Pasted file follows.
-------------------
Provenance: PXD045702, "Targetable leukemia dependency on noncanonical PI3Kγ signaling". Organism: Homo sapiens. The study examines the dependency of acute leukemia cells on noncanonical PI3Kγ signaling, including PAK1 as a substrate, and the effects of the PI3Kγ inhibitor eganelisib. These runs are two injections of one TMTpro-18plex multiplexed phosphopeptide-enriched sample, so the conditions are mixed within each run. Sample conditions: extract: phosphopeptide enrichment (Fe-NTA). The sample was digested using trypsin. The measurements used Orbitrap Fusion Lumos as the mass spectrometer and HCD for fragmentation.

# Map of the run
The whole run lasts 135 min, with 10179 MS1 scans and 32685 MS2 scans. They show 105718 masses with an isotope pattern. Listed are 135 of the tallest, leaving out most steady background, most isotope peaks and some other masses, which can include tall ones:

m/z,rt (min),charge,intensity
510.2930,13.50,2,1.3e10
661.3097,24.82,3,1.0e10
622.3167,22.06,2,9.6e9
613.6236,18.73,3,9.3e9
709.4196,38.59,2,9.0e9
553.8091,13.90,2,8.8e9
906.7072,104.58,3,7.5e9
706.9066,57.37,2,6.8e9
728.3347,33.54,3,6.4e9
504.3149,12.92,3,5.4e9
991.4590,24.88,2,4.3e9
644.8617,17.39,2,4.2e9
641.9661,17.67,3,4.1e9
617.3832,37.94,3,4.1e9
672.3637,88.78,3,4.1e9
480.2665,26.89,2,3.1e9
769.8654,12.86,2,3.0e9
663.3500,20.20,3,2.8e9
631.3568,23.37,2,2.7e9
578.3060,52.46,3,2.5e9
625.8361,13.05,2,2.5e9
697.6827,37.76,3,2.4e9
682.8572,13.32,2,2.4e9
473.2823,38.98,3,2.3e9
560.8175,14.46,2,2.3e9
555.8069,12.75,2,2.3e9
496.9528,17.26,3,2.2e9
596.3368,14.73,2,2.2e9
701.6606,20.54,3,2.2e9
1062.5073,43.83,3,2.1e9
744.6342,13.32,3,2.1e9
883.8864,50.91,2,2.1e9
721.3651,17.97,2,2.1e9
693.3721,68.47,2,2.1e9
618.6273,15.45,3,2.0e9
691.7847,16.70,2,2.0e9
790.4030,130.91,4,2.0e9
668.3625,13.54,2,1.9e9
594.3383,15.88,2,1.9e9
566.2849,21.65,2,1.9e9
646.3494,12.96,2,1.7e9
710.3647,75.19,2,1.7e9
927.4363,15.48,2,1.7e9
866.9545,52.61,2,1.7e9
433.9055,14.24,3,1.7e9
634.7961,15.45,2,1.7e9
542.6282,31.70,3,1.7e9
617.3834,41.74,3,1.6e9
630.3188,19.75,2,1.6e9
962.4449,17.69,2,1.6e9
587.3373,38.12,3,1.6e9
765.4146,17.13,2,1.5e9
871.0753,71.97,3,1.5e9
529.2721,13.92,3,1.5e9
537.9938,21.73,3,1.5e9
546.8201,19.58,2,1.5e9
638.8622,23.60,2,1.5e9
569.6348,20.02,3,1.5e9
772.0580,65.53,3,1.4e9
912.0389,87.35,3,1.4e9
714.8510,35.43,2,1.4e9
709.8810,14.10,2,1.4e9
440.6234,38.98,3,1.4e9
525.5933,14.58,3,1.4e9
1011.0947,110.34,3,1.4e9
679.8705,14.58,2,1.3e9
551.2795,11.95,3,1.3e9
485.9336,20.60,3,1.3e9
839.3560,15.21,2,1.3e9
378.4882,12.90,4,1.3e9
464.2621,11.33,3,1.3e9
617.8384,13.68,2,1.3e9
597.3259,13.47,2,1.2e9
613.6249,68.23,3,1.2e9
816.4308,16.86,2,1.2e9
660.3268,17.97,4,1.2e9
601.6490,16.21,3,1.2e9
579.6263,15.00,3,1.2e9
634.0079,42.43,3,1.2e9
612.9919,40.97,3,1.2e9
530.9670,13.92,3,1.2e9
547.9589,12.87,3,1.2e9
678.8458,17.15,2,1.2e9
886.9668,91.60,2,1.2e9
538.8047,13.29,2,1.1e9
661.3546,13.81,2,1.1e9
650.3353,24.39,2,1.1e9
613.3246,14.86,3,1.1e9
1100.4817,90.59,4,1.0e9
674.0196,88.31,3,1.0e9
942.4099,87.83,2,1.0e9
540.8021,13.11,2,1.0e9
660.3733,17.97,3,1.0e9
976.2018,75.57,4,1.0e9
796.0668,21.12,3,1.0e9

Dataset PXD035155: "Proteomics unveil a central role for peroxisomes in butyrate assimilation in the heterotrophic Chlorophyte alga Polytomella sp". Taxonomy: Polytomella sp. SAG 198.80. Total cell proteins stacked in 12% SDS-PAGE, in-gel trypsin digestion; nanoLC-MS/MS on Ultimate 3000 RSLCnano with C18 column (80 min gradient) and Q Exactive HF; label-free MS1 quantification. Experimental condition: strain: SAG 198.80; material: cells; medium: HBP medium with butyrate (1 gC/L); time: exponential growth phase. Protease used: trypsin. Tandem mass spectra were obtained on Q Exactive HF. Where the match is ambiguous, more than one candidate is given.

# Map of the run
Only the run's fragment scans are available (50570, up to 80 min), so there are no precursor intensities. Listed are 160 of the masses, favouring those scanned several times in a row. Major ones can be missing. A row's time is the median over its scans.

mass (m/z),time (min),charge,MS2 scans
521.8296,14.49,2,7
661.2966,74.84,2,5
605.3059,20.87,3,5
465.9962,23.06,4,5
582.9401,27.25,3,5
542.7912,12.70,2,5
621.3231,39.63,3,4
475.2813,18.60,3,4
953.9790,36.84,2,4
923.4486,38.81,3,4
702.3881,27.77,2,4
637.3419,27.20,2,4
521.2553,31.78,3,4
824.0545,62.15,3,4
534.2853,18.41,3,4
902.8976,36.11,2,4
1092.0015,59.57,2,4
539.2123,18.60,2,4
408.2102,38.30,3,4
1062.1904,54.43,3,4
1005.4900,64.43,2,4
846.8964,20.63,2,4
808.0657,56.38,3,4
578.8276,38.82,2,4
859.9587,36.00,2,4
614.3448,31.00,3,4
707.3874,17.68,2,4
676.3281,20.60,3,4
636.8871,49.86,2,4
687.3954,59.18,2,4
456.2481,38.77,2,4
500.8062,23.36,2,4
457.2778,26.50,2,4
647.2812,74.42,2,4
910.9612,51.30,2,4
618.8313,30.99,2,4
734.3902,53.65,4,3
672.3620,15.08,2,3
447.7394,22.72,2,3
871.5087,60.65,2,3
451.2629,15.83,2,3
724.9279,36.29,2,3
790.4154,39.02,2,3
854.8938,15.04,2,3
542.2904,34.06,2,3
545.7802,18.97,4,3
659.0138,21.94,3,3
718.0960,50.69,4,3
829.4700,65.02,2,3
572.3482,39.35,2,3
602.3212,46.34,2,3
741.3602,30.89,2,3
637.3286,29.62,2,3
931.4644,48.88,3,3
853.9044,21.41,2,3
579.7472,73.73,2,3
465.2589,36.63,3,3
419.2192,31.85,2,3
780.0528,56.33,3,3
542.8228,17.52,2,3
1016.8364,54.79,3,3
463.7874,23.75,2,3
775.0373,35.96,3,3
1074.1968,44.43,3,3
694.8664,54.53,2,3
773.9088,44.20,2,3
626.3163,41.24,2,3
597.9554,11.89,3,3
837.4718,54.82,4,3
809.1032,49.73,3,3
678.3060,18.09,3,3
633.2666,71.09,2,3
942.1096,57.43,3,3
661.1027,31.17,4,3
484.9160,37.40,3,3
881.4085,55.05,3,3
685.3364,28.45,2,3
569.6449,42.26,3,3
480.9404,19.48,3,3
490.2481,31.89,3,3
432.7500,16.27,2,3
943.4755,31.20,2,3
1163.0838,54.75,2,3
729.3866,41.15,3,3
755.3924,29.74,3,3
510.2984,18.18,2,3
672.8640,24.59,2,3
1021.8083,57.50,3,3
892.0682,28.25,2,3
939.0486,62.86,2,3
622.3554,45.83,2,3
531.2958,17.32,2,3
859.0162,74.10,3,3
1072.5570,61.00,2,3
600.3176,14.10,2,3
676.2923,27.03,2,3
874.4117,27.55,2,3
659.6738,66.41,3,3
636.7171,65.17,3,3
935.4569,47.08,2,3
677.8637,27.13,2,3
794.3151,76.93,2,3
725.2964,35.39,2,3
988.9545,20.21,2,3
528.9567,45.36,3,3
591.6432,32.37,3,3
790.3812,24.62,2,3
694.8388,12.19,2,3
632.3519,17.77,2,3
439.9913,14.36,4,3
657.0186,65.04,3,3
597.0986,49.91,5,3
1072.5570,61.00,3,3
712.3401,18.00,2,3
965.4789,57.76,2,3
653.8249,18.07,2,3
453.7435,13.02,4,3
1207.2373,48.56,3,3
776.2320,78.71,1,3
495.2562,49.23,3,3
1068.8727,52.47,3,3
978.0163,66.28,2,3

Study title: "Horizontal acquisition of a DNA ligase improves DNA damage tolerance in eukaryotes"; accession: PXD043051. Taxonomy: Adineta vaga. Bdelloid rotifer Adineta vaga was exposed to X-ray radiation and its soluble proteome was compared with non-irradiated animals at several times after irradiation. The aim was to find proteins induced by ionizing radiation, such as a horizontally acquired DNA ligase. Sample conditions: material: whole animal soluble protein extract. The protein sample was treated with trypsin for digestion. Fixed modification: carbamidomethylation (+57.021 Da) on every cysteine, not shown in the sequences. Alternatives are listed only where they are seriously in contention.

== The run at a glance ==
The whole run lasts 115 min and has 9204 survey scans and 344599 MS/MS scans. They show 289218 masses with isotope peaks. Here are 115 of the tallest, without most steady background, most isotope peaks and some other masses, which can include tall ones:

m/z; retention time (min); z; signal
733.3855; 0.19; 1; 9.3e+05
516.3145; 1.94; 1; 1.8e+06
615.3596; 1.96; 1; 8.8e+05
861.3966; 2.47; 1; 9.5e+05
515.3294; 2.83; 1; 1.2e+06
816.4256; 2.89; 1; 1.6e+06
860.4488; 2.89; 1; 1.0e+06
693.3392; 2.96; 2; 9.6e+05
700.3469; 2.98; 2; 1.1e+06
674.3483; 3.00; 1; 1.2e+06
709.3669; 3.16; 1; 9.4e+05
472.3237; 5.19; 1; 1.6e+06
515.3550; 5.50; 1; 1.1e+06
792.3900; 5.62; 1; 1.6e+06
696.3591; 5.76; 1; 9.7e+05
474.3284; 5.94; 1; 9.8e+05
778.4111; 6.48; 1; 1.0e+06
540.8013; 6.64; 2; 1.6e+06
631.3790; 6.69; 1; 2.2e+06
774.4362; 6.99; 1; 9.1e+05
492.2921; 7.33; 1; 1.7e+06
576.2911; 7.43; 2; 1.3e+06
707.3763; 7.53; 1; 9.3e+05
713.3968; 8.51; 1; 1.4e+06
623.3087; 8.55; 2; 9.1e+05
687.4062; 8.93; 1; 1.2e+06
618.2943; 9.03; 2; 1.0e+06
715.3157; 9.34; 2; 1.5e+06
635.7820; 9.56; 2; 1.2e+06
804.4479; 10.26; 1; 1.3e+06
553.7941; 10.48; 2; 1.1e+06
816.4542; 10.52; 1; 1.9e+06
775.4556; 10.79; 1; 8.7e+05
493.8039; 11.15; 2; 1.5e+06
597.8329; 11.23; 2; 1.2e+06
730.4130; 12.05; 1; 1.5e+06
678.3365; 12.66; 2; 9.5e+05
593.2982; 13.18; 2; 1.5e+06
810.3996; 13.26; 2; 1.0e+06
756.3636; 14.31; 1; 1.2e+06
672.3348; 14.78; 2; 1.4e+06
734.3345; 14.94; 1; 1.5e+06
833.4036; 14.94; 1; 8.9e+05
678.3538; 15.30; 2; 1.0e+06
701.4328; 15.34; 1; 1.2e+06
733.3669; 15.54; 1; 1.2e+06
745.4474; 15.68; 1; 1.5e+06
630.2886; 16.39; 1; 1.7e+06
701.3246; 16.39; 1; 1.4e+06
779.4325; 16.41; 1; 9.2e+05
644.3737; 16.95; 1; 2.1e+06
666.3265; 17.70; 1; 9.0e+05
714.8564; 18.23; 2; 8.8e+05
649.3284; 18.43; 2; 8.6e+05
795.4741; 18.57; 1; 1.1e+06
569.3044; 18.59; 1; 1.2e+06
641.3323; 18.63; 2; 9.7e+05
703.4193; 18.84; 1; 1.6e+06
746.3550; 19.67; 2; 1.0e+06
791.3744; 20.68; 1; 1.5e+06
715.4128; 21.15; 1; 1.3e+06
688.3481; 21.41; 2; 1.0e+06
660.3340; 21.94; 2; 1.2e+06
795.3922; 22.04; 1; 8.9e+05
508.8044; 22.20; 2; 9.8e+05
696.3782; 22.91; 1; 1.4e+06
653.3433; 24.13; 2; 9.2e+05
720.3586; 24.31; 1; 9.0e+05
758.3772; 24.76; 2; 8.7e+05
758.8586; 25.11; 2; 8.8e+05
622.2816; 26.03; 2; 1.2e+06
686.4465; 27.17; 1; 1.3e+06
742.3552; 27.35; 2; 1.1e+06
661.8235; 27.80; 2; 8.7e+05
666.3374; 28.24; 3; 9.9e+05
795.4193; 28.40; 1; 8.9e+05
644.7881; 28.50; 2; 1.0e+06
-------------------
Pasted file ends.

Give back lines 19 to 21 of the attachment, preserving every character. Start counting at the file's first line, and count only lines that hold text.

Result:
672.3637,88.78,3,4.1e9
480.2665,26.89,2,3.1e9
769.8654,12.86,2,3.0e9